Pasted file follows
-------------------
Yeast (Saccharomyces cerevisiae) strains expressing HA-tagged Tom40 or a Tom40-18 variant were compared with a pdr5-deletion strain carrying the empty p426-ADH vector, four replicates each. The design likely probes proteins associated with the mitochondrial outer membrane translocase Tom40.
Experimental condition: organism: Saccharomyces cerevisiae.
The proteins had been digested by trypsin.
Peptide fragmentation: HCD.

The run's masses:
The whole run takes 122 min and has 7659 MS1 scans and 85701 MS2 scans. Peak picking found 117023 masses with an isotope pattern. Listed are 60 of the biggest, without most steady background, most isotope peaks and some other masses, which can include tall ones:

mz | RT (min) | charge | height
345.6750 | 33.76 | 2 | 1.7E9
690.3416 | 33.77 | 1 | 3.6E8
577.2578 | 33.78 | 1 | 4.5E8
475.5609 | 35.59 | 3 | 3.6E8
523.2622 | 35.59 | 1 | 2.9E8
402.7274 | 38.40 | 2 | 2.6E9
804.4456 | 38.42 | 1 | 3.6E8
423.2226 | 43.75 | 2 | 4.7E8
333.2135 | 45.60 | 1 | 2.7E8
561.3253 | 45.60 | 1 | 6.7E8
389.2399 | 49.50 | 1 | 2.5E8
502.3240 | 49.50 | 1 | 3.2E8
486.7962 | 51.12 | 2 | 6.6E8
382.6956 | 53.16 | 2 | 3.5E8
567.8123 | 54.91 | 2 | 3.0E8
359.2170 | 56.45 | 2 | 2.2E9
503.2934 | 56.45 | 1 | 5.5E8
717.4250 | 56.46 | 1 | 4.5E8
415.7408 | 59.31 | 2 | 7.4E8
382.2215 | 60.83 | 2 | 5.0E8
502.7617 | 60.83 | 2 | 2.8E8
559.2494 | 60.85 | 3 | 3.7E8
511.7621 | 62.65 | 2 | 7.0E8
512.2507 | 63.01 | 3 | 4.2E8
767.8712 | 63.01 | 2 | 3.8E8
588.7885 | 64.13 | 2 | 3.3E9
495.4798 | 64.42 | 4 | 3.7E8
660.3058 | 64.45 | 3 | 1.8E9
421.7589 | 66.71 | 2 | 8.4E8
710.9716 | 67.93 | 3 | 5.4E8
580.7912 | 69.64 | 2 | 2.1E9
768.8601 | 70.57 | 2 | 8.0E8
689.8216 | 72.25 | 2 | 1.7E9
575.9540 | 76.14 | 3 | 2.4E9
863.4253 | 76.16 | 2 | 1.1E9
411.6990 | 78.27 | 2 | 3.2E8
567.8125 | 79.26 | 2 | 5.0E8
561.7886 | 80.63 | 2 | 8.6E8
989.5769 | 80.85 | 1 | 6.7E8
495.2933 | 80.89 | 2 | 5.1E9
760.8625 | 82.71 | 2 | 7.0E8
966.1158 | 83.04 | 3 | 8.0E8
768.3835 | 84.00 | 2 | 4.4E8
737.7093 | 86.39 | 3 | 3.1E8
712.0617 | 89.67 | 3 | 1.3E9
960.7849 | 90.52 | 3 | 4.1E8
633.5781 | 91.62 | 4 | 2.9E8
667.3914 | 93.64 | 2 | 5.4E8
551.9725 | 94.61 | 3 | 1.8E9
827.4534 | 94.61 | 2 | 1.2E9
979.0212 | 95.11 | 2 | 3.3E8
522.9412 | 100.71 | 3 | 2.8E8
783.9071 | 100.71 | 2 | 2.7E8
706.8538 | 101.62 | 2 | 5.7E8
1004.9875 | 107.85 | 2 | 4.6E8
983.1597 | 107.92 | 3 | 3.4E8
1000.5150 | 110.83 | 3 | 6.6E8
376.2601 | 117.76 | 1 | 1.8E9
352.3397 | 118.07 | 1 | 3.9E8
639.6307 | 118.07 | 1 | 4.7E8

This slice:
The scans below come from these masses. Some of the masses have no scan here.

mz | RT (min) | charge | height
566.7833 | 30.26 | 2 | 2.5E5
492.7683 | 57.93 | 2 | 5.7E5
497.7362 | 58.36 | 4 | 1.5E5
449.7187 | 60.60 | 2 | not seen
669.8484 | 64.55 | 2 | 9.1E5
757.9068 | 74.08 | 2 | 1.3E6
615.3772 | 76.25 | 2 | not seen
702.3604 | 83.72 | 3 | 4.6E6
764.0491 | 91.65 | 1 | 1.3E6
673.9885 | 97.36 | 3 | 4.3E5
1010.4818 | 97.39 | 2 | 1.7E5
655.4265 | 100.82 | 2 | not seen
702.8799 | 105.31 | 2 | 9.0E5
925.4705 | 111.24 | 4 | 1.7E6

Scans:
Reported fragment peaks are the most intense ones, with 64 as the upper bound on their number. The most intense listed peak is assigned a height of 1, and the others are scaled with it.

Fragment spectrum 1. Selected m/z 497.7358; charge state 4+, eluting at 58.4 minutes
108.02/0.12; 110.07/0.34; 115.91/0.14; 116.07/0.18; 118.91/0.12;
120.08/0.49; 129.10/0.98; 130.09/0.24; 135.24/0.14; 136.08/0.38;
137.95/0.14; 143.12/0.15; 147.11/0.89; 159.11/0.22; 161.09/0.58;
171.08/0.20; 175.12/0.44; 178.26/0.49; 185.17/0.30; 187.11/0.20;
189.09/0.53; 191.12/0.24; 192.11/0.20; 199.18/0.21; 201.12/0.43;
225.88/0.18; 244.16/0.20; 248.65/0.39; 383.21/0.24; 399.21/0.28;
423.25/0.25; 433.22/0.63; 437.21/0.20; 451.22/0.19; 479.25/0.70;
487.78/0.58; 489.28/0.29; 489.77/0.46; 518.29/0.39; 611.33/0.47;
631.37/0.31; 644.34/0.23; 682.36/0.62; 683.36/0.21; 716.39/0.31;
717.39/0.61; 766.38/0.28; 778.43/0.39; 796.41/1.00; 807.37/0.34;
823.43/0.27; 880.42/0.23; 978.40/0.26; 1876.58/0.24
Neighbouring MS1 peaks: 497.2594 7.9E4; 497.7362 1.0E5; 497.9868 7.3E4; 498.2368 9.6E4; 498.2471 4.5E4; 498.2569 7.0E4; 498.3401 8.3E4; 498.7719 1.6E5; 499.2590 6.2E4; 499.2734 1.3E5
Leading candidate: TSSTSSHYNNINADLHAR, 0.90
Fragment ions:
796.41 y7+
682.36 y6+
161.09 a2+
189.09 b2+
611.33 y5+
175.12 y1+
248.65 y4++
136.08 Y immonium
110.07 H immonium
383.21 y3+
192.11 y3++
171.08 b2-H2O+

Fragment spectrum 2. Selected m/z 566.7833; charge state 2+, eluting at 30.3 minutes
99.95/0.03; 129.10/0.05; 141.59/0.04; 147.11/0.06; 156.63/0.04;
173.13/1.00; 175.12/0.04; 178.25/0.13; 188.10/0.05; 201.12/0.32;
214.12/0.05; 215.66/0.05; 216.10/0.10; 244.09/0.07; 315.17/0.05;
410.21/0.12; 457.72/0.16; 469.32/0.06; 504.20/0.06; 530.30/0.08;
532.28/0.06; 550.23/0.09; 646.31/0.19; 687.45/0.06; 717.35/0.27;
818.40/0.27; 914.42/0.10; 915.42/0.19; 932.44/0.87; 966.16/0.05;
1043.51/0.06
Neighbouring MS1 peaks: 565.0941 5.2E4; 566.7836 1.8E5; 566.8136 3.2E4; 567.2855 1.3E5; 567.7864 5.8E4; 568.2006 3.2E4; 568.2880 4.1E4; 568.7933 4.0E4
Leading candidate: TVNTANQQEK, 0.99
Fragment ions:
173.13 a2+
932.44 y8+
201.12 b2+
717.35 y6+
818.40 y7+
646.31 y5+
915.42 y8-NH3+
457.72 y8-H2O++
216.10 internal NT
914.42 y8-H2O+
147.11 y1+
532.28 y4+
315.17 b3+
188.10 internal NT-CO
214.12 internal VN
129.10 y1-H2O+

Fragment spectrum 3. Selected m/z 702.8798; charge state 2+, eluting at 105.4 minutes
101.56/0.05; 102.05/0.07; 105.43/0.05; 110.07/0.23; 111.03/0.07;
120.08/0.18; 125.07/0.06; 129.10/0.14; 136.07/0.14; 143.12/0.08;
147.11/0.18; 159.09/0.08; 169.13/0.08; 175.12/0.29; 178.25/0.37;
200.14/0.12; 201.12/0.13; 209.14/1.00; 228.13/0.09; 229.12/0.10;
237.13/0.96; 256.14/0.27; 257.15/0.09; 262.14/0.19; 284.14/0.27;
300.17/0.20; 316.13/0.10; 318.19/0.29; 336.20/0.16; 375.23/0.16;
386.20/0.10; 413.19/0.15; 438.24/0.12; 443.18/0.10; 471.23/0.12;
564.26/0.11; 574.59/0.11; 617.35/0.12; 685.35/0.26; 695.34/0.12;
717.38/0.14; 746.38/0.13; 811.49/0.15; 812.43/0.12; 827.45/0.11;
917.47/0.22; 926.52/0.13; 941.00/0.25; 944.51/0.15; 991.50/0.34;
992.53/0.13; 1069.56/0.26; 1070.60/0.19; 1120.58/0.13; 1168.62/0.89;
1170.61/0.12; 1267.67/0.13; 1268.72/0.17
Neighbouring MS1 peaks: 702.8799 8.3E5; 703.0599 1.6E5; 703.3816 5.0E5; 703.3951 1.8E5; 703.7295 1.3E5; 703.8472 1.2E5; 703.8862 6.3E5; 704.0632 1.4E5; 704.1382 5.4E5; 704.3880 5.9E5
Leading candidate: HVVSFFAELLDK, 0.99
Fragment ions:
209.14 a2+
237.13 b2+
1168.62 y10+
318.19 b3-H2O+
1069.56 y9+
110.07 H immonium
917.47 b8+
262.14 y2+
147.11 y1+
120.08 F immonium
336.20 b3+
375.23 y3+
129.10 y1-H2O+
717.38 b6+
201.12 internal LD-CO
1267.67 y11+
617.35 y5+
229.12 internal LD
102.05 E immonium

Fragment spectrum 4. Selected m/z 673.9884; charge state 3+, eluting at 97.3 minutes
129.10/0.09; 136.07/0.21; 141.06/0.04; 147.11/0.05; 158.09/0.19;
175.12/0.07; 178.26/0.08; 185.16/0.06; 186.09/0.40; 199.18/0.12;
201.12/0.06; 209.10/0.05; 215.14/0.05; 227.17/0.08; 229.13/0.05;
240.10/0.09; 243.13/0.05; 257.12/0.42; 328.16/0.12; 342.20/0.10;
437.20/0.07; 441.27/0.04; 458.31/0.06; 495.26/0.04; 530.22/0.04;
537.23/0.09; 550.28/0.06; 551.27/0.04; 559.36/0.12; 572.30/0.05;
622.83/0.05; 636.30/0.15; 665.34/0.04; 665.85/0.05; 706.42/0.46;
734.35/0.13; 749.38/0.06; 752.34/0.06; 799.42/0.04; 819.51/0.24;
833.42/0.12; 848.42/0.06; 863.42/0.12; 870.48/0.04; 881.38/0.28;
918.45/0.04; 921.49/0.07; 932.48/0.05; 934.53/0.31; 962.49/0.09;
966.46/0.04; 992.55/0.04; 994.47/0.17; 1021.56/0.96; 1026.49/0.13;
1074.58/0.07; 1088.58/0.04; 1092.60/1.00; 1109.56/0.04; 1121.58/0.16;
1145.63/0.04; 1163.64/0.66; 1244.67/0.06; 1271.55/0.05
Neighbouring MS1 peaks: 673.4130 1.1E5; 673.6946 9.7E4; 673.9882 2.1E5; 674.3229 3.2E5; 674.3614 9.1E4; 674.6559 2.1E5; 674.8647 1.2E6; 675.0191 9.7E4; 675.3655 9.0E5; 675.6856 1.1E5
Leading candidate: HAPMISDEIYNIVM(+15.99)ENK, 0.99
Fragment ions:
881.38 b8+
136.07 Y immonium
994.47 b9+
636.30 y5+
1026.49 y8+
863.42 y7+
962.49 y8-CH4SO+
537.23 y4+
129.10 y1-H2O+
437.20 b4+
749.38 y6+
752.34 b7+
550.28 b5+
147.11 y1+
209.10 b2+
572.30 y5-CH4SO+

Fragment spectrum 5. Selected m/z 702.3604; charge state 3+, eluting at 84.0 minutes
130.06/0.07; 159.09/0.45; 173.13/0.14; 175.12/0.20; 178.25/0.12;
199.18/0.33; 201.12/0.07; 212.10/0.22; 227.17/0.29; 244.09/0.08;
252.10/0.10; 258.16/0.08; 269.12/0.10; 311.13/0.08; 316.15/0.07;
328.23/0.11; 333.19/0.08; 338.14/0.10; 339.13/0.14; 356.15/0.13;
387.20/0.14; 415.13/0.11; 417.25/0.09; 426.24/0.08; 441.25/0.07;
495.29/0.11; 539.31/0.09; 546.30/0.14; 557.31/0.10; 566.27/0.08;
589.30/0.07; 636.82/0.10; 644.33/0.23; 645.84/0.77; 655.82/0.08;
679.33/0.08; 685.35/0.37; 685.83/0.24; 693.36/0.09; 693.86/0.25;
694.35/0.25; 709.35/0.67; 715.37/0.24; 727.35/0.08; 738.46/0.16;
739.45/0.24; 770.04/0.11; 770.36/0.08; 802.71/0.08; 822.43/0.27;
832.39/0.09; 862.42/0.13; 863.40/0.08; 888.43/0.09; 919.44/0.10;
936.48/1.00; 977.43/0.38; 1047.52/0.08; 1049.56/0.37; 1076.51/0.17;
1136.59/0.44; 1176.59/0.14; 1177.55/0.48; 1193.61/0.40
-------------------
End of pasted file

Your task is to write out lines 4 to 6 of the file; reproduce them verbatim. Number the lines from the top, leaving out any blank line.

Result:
Peptide fragmentation: HCD.

The run's masses:
The whole run takes 122 min and has 7659 MS1 scans and 85701 MS2 scans. Peak picking found 117023 masses with an isotope pattern. Listed are 60 of the biggest, without most steady background, most isotope peaks and some other masses, which can include tall ones: